abstract = "Vulvar squamous cell carcinoma (VSCC) and precancerous vulvar intraepithelial neoplasia (VIN) can develop through human papillomavirus (HPV)-dependent and -independent pathways, indicating a heterogeneous disease. Only a minority of VIN progress, but current clinicopathological classifications are insufficient to predict the cancer risk. Here we analyzed copy number alterations (CNA) to assess the molecular heterogeneity of vulvar lesions in relation to HPV and cancer risk. HPV-status and CNA by means of whole-genome next-generation shallow-sequencing were assessed in VSCC and VIN. The latter included VIN of women with associated VSCC (VINVSCC) and women who did not develop VSCC during follow-up (VINno VSCC). HPV-testing resulted in 41 HPV-positive (16 VINVSCC, 14 VINno VSCC, and 11 VSCC) and 24 HPV-negative (11 VINVSCC and 13 VSCC) lesions. HPV-positive and -negative VSCC showed a partially overlapping pattern of recurrent CNA, including frequent gains of 3q and 8q. In contrast, amplification of 11q13/cyclinD1 was exclusively found in HPV-negative lesions. HPV-negative VINVSCC had less CNA than HPV-negative VSCC (P =.009), but shared chromosome 8 alterations. HPV-positive VINno VSCC had less CNA than VINVSCC (P =.022). Interestingly, 1pq gain was detected in 81{\%} of HPV-positive VINVSCC and only in 21{\%} of VINno VSCC (P =.001). In conclusion, HPV-dependent and -independent vulvar carcinogenesis is characterized by distinct CNA patterns at the VIN stage, while more comparable patterns are present at the cancer stage. Cancer risk in VIN seems to be reflected by the extent of CNA, in particular chromosome 1 gain in HPV-positive cases.",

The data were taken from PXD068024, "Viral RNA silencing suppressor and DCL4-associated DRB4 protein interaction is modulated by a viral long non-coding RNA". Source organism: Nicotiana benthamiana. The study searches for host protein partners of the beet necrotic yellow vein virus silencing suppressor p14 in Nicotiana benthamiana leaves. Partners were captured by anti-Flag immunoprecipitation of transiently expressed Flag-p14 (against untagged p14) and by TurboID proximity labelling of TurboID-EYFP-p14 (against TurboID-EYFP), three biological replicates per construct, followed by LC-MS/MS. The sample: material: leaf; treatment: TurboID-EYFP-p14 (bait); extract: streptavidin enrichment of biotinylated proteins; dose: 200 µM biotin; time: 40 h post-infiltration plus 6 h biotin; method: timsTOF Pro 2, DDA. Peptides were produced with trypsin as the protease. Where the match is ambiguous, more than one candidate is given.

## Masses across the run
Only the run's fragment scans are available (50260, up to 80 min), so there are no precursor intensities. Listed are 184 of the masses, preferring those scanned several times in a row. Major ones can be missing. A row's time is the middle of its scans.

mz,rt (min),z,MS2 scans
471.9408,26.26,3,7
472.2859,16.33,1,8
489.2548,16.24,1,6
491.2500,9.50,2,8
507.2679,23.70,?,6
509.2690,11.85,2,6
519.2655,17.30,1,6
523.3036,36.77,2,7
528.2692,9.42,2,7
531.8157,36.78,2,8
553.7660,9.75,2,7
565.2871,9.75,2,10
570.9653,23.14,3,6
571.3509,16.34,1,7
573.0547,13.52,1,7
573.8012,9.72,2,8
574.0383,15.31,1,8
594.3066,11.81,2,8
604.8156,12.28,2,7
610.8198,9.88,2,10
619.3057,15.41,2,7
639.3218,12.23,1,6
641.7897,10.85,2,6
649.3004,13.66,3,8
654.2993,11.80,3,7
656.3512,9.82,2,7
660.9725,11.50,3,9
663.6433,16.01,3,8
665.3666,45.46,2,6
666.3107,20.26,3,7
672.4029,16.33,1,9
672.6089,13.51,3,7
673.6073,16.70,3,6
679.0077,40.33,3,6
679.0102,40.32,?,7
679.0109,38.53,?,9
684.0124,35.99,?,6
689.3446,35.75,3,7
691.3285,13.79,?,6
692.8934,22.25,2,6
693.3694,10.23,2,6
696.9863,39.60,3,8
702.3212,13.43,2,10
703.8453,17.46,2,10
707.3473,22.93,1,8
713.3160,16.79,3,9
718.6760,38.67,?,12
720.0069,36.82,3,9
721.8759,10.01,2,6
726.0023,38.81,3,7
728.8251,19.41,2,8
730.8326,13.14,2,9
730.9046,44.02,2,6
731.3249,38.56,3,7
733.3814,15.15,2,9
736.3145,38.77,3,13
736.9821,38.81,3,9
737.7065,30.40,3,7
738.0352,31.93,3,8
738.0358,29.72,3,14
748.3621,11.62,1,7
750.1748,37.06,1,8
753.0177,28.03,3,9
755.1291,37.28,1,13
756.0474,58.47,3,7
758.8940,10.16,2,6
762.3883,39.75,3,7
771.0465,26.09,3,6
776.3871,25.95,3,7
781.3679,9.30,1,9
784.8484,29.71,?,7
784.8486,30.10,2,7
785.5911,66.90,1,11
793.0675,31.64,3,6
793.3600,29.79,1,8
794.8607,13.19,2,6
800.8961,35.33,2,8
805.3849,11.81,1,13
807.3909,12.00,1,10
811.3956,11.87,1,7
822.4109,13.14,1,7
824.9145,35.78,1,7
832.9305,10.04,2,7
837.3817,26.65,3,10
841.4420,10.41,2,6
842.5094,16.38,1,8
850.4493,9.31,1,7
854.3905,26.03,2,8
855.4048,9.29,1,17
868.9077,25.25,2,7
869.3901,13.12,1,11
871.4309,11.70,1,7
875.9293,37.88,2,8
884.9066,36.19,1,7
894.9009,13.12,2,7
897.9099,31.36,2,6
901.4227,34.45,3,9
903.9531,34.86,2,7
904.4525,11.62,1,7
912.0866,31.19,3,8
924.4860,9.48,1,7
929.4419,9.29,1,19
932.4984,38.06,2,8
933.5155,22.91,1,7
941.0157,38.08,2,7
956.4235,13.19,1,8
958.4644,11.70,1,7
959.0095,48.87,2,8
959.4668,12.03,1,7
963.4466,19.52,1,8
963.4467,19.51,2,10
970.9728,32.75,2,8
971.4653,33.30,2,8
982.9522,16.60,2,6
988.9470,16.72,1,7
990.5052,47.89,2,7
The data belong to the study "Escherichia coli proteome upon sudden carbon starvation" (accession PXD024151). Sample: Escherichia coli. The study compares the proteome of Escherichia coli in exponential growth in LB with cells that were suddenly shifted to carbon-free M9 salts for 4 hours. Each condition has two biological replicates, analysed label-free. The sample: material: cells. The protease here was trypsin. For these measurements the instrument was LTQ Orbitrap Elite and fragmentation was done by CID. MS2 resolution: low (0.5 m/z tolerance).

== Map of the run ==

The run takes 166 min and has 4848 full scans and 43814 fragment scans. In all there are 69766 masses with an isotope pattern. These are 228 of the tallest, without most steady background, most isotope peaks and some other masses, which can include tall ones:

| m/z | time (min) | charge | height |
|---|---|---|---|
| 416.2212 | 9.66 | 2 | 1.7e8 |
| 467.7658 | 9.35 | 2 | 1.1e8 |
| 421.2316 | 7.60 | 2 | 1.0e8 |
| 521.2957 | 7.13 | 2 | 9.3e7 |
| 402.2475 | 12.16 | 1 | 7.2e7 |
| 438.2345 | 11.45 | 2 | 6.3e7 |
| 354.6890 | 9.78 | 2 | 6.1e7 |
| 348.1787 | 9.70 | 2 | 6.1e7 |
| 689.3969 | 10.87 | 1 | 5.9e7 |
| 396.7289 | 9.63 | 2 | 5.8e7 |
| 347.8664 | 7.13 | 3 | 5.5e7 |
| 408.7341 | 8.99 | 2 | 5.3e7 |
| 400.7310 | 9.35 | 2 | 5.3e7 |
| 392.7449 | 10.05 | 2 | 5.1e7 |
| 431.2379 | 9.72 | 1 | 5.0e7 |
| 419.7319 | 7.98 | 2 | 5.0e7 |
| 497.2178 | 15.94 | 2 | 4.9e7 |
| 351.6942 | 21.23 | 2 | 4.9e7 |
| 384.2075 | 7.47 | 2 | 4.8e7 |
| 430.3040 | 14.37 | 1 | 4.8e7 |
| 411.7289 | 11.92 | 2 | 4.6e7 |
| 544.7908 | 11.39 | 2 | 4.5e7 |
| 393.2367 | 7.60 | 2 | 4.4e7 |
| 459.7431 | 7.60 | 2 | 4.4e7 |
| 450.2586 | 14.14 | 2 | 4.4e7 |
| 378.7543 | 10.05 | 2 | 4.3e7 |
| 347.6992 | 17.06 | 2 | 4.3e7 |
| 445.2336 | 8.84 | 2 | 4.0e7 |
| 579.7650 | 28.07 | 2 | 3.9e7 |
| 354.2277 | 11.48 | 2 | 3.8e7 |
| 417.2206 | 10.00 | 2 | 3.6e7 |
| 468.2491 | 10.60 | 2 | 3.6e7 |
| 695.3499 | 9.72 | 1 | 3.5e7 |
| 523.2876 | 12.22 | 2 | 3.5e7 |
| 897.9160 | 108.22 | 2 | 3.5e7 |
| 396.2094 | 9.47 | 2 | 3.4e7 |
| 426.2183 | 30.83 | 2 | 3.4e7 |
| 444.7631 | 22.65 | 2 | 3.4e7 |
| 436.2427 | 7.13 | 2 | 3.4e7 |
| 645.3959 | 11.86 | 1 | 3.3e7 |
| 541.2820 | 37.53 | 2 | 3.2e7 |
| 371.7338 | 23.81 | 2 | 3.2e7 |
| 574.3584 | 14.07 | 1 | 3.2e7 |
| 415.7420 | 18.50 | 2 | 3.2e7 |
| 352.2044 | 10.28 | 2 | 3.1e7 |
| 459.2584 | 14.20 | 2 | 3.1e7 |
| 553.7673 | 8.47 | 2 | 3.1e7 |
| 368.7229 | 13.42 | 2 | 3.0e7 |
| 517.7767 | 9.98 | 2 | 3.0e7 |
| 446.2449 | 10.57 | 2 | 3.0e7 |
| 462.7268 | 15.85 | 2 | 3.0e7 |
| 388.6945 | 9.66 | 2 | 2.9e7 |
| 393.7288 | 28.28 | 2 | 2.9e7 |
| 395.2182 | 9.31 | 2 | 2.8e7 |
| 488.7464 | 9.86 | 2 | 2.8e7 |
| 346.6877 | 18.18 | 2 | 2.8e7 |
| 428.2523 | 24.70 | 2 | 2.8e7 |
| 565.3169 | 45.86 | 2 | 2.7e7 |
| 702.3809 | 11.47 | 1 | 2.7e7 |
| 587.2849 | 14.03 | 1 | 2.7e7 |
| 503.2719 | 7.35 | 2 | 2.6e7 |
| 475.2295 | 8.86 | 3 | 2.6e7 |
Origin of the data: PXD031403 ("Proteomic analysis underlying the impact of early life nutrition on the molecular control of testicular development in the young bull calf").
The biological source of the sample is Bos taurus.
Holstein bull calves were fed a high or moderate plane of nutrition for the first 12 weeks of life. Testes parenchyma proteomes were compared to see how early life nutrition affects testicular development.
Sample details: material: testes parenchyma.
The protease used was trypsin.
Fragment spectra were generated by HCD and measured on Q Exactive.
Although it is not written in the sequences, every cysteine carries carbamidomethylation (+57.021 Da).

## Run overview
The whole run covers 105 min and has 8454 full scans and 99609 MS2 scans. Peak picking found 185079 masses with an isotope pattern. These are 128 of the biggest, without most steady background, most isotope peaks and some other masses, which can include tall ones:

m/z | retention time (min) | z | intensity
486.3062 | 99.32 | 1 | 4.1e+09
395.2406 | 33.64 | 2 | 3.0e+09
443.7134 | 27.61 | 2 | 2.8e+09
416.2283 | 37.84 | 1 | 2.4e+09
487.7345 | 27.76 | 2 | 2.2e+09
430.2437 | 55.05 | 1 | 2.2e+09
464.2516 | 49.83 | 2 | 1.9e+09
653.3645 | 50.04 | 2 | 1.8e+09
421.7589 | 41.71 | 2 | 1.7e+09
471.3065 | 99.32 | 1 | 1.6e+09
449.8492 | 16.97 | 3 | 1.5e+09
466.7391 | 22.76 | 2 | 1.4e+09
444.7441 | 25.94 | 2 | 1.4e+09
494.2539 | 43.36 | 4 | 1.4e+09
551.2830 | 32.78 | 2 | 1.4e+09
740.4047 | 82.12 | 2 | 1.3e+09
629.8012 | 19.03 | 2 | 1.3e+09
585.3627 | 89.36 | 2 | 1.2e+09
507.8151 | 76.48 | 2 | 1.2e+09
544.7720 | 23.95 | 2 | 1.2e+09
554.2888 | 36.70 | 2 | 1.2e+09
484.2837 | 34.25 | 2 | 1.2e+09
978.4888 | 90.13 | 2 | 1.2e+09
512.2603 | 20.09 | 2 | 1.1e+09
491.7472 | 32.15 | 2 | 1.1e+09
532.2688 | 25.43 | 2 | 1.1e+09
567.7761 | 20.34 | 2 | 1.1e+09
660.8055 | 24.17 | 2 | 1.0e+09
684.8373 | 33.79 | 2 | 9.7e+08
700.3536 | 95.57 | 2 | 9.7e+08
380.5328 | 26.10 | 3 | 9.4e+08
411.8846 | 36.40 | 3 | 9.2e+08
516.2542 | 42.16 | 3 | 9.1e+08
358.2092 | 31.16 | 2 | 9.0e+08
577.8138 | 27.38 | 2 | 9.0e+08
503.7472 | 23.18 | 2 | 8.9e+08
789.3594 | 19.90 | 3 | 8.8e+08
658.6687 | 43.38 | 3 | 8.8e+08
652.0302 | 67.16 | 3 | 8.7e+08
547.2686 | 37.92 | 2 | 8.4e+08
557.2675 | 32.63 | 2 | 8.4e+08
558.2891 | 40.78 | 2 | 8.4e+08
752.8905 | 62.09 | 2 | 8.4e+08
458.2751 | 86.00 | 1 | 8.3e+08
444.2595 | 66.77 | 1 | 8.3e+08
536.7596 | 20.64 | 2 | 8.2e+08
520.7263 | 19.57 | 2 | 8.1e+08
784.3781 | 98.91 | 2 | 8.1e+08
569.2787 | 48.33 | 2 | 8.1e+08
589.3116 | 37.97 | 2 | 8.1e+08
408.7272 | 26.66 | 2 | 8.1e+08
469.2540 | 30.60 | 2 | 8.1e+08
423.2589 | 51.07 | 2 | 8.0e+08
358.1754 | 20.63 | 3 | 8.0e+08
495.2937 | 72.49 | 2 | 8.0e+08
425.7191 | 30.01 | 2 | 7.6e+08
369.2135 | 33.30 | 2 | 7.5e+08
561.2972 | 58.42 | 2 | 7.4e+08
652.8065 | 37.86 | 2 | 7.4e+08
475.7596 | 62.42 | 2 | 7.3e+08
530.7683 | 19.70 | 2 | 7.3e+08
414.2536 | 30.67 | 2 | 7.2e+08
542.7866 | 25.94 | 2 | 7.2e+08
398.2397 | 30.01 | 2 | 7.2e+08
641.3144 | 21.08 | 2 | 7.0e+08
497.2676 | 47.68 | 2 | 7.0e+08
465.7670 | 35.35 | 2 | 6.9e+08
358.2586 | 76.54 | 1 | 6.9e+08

author = "Swarts, {Dorian R. A.} and Voorham, {Quirinus J. M.} and {van Splunter}, {Annina P.} and Wilting, {Saskia M.} and Daoud Sie and Divera Pronk and {van Beurden}, Marc and Heideman, {Dani{\"e}lle A. M.} and Snijders, {Peter J. F.} and Meijer, {Chris J. L. M.} and Steenbergen, {Renske D. M.} and Bleeker, {Maaike C. G.}",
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Molecular heterogeneity in human papillomavirus-dependent and -independent vulvar carcinogenesis. / Swarts, Dorian R. A.; Voorham, Quirinus J. M.; van Splunter, Annina P.; Wilting, Saskia M.; Sie, Daoud; Pronk, Divera; van Beurden, Marc; Heideman, Daniëlle A. M.; Snijders, Peter J. F.; Meijer, Chris J. L. M.; Steenbergen, Renske D. M.; Bleeker, Maaike C. G.

In: Cancer Medicine, Vol. 7, No. 9, 2018, p. 4542-4553.

Research output: Contribution to journalArticleAcademicpeer-review

TY - JOUR

T1 - Molecular heterogeneity in human papillomavirus-dependent and -independent vulvar carcinogenesis

AU - Swarts, Dorian R. A.

AU - Voorham, Quirinus J. M.

AU - van Splunter, Annina P.

AU - Wilting, Saskia M.

AU - Sie, Daoud

AU - Pronk, Divera

AU - van Beurden, Marc

AU - Heideman, Daniëlle A. M.

AU - Snijders, Peter J. F.

AU - Meijer, Chris J. L. M.

AU - Steenbergen, Renske D. M.

AU - Bleeker, Maaike C. G.

N1 - © 2018 The Authors. Cancer Medicine published by John Wiley & Sons Ltd.

PY - 2018

Y1 - 2018